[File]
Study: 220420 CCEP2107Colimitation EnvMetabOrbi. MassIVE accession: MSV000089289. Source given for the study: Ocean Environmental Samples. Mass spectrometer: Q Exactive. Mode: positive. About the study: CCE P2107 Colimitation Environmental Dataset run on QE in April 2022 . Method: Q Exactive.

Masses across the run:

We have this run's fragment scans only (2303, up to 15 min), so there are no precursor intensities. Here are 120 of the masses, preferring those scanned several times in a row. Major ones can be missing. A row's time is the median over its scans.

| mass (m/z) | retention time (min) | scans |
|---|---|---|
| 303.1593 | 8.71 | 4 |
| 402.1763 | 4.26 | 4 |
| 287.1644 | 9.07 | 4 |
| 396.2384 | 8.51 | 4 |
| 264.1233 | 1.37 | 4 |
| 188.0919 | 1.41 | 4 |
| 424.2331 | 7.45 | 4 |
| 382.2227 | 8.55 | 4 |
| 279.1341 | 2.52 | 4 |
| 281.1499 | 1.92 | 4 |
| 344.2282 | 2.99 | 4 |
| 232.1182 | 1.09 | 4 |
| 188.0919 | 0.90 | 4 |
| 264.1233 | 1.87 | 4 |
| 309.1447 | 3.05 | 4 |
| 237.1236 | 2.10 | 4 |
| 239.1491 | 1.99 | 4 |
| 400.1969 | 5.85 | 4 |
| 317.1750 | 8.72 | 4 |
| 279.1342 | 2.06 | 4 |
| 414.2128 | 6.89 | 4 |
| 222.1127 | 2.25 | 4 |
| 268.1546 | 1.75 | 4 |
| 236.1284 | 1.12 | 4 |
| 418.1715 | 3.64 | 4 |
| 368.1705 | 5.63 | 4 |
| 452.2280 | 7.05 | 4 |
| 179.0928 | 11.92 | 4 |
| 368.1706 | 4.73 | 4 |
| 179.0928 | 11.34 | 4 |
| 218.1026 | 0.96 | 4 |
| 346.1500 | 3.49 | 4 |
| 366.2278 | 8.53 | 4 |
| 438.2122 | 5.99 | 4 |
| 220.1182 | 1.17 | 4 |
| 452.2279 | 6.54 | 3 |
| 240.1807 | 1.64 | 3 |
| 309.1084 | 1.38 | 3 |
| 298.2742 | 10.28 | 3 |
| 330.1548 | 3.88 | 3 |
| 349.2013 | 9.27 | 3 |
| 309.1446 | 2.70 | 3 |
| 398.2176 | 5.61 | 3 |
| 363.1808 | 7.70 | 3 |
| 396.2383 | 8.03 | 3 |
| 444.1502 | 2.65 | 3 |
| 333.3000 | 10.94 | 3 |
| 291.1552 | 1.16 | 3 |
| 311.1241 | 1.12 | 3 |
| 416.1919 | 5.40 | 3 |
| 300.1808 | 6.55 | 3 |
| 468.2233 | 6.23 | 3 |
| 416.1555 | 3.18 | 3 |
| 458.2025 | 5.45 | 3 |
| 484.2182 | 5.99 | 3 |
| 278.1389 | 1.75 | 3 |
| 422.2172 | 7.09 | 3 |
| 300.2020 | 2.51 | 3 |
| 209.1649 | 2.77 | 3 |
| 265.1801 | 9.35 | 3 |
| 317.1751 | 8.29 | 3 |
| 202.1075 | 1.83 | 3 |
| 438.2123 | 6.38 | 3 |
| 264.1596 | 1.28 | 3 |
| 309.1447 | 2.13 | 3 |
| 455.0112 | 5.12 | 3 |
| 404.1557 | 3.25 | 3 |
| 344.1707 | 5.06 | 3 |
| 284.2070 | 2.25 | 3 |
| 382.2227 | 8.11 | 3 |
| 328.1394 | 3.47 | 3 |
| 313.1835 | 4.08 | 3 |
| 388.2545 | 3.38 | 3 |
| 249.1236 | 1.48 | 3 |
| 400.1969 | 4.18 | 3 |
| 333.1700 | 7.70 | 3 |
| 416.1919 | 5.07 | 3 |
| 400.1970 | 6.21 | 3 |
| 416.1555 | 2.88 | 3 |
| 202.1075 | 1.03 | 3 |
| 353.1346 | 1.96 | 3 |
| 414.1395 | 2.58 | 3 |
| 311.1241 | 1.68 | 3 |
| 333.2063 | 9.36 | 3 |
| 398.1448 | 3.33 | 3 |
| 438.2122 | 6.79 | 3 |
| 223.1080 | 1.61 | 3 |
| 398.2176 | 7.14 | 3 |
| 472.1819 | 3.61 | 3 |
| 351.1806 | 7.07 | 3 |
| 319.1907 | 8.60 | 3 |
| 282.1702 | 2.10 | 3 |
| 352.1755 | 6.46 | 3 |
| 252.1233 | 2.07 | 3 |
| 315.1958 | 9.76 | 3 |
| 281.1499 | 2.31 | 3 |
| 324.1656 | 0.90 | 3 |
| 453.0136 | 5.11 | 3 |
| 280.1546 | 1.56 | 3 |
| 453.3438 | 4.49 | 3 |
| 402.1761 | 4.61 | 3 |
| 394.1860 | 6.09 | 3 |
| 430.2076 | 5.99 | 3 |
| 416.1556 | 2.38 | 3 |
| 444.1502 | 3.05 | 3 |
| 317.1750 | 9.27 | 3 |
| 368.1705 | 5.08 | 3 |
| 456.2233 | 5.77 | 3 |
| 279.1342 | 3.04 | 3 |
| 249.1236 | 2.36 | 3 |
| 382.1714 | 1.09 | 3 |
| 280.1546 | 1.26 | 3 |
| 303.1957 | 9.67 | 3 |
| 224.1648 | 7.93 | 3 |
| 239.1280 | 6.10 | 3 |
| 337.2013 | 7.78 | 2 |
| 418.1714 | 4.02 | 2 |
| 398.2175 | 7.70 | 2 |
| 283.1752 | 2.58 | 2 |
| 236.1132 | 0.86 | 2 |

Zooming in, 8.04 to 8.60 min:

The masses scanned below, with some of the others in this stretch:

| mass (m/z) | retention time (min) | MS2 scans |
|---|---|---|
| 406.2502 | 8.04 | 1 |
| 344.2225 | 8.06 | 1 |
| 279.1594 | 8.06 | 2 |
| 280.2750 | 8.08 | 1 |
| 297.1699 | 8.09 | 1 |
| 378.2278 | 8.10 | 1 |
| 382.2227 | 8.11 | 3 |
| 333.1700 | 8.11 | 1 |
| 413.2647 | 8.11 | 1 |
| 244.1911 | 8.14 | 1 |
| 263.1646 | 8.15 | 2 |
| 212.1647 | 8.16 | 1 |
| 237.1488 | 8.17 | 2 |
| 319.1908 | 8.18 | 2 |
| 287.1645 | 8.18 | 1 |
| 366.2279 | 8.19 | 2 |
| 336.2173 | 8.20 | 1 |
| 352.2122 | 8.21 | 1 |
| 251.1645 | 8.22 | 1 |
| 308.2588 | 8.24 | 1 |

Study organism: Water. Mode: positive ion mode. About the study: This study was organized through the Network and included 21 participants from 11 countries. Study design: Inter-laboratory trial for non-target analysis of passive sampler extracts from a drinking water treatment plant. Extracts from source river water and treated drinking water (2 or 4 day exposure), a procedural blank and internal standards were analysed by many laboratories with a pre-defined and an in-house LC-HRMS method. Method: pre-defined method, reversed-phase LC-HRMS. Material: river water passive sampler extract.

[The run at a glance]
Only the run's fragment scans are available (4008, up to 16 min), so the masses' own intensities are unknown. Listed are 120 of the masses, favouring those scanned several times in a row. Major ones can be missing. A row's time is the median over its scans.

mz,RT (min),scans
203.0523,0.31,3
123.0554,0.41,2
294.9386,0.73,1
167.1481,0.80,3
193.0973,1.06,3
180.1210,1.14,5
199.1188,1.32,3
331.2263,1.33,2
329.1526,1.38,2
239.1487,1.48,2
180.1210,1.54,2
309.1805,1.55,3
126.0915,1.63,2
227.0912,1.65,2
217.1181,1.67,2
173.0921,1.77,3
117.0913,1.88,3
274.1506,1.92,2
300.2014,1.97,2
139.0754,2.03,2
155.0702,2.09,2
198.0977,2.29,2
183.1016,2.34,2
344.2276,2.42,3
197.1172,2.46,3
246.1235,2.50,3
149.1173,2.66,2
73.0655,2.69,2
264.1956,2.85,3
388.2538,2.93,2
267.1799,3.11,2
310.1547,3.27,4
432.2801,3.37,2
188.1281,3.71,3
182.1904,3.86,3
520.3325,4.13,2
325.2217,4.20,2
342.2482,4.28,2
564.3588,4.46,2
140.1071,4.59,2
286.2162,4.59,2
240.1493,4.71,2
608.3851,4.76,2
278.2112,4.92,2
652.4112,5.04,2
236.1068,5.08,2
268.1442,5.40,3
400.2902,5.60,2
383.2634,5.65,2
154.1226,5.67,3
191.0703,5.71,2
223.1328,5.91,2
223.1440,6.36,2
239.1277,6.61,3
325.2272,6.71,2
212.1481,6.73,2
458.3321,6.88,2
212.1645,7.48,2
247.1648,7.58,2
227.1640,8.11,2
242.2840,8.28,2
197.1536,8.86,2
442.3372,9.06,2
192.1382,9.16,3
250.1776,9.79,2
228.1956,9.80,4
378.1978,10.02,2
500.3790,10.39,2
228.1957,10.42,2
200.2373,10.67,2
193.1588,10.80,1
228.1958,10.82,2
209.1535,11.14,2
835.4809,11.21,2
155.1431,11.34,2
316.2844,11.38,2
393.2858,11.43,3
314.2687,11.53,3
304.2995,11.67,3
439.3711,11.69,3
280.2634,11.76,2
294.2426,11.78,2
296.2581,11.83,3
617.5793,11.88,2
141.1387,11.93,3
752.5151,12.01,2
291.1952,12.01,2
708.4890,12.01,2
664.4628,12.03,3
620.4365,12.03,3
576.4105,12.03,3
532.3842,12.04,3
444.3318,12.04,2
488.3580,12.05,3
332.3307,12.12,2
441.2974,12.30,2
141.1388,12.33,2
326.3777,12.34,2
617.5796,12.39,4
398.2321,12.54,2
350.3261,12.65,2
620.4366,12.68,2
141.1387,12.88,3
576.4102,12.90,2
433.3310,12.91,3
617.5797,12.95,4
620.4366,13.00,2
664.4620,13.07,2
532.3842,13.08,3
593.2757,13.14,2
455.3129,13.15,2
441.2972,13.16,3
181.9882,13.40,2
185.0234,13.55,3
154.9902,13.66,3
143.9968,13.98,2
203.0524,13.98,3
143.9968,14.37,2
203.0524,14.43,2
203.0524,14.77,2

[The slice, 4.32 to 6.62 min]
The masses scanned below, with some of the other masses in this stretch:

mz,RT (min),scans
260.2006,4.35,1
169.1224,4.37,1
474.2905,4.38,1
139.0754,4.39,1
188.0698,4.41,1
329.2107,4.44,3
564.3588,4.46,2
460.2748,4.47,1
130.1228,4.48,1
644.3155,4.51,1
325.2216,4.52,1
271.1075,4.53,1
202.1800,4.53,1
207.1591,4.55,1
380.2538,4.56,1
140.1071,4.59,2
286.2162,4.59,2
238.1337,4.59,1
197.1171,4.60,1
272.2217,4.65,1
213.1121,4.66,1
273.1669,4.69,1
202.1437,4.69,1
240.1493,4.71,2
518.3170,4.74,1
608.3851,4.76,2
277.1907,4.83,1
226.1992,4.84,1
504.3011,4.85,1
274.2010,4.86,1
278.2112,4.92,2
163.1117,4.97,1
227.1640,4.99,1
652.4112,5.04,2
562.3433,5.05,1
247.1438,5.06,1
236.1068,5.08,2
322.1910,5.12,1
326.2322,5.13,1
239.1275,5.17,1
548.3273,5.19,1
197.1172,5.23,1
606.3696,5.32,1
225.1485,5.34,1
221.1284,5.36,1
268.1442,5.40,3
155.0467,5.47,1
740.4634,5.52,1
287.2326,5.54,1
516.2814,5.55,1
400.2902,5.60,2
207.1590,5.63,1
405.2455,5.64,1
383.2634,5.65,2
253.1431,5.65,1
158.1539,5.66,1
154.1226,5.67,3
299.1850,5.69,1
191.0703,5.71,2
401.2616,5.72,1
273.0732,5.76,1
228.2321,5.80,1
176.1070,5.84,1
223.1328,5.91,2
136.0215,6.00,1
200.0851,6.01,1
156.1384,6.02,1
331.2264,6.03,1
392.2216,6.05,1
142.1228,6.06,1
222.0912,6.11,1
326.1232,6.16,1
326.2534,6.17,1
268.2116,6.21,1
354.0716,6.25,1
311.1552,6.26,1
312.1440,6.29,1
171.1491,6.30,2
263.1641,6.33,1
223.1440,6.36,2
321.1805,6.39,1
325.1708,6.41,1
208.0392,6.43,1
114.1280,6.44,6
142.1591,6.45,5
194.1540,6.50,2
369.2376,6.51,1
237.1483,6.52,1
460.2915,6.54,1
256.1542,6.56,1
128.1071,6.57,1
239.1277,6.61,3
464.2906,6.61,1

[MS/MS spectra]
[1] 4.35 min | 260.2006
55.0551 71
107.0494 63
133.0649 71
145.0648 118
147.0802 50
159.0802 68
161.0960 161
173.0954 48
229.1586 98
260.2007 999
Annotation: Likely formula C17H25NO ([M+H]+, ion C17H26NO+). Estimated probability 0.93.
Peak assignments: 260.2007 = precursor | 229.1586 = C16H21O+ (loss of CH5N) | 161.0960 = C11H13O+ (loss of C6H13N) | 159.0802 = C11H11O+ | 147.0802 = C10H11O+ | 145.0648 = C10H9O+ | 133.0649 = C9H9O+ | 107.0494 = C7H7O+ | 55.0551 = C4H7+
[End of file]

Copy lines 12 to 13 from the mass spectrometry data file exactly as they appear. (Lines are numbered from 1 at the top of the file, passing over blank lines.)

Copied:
| 424.2331 | 7.45 | 4 |
| 382.2227 | 8.55 | 4 |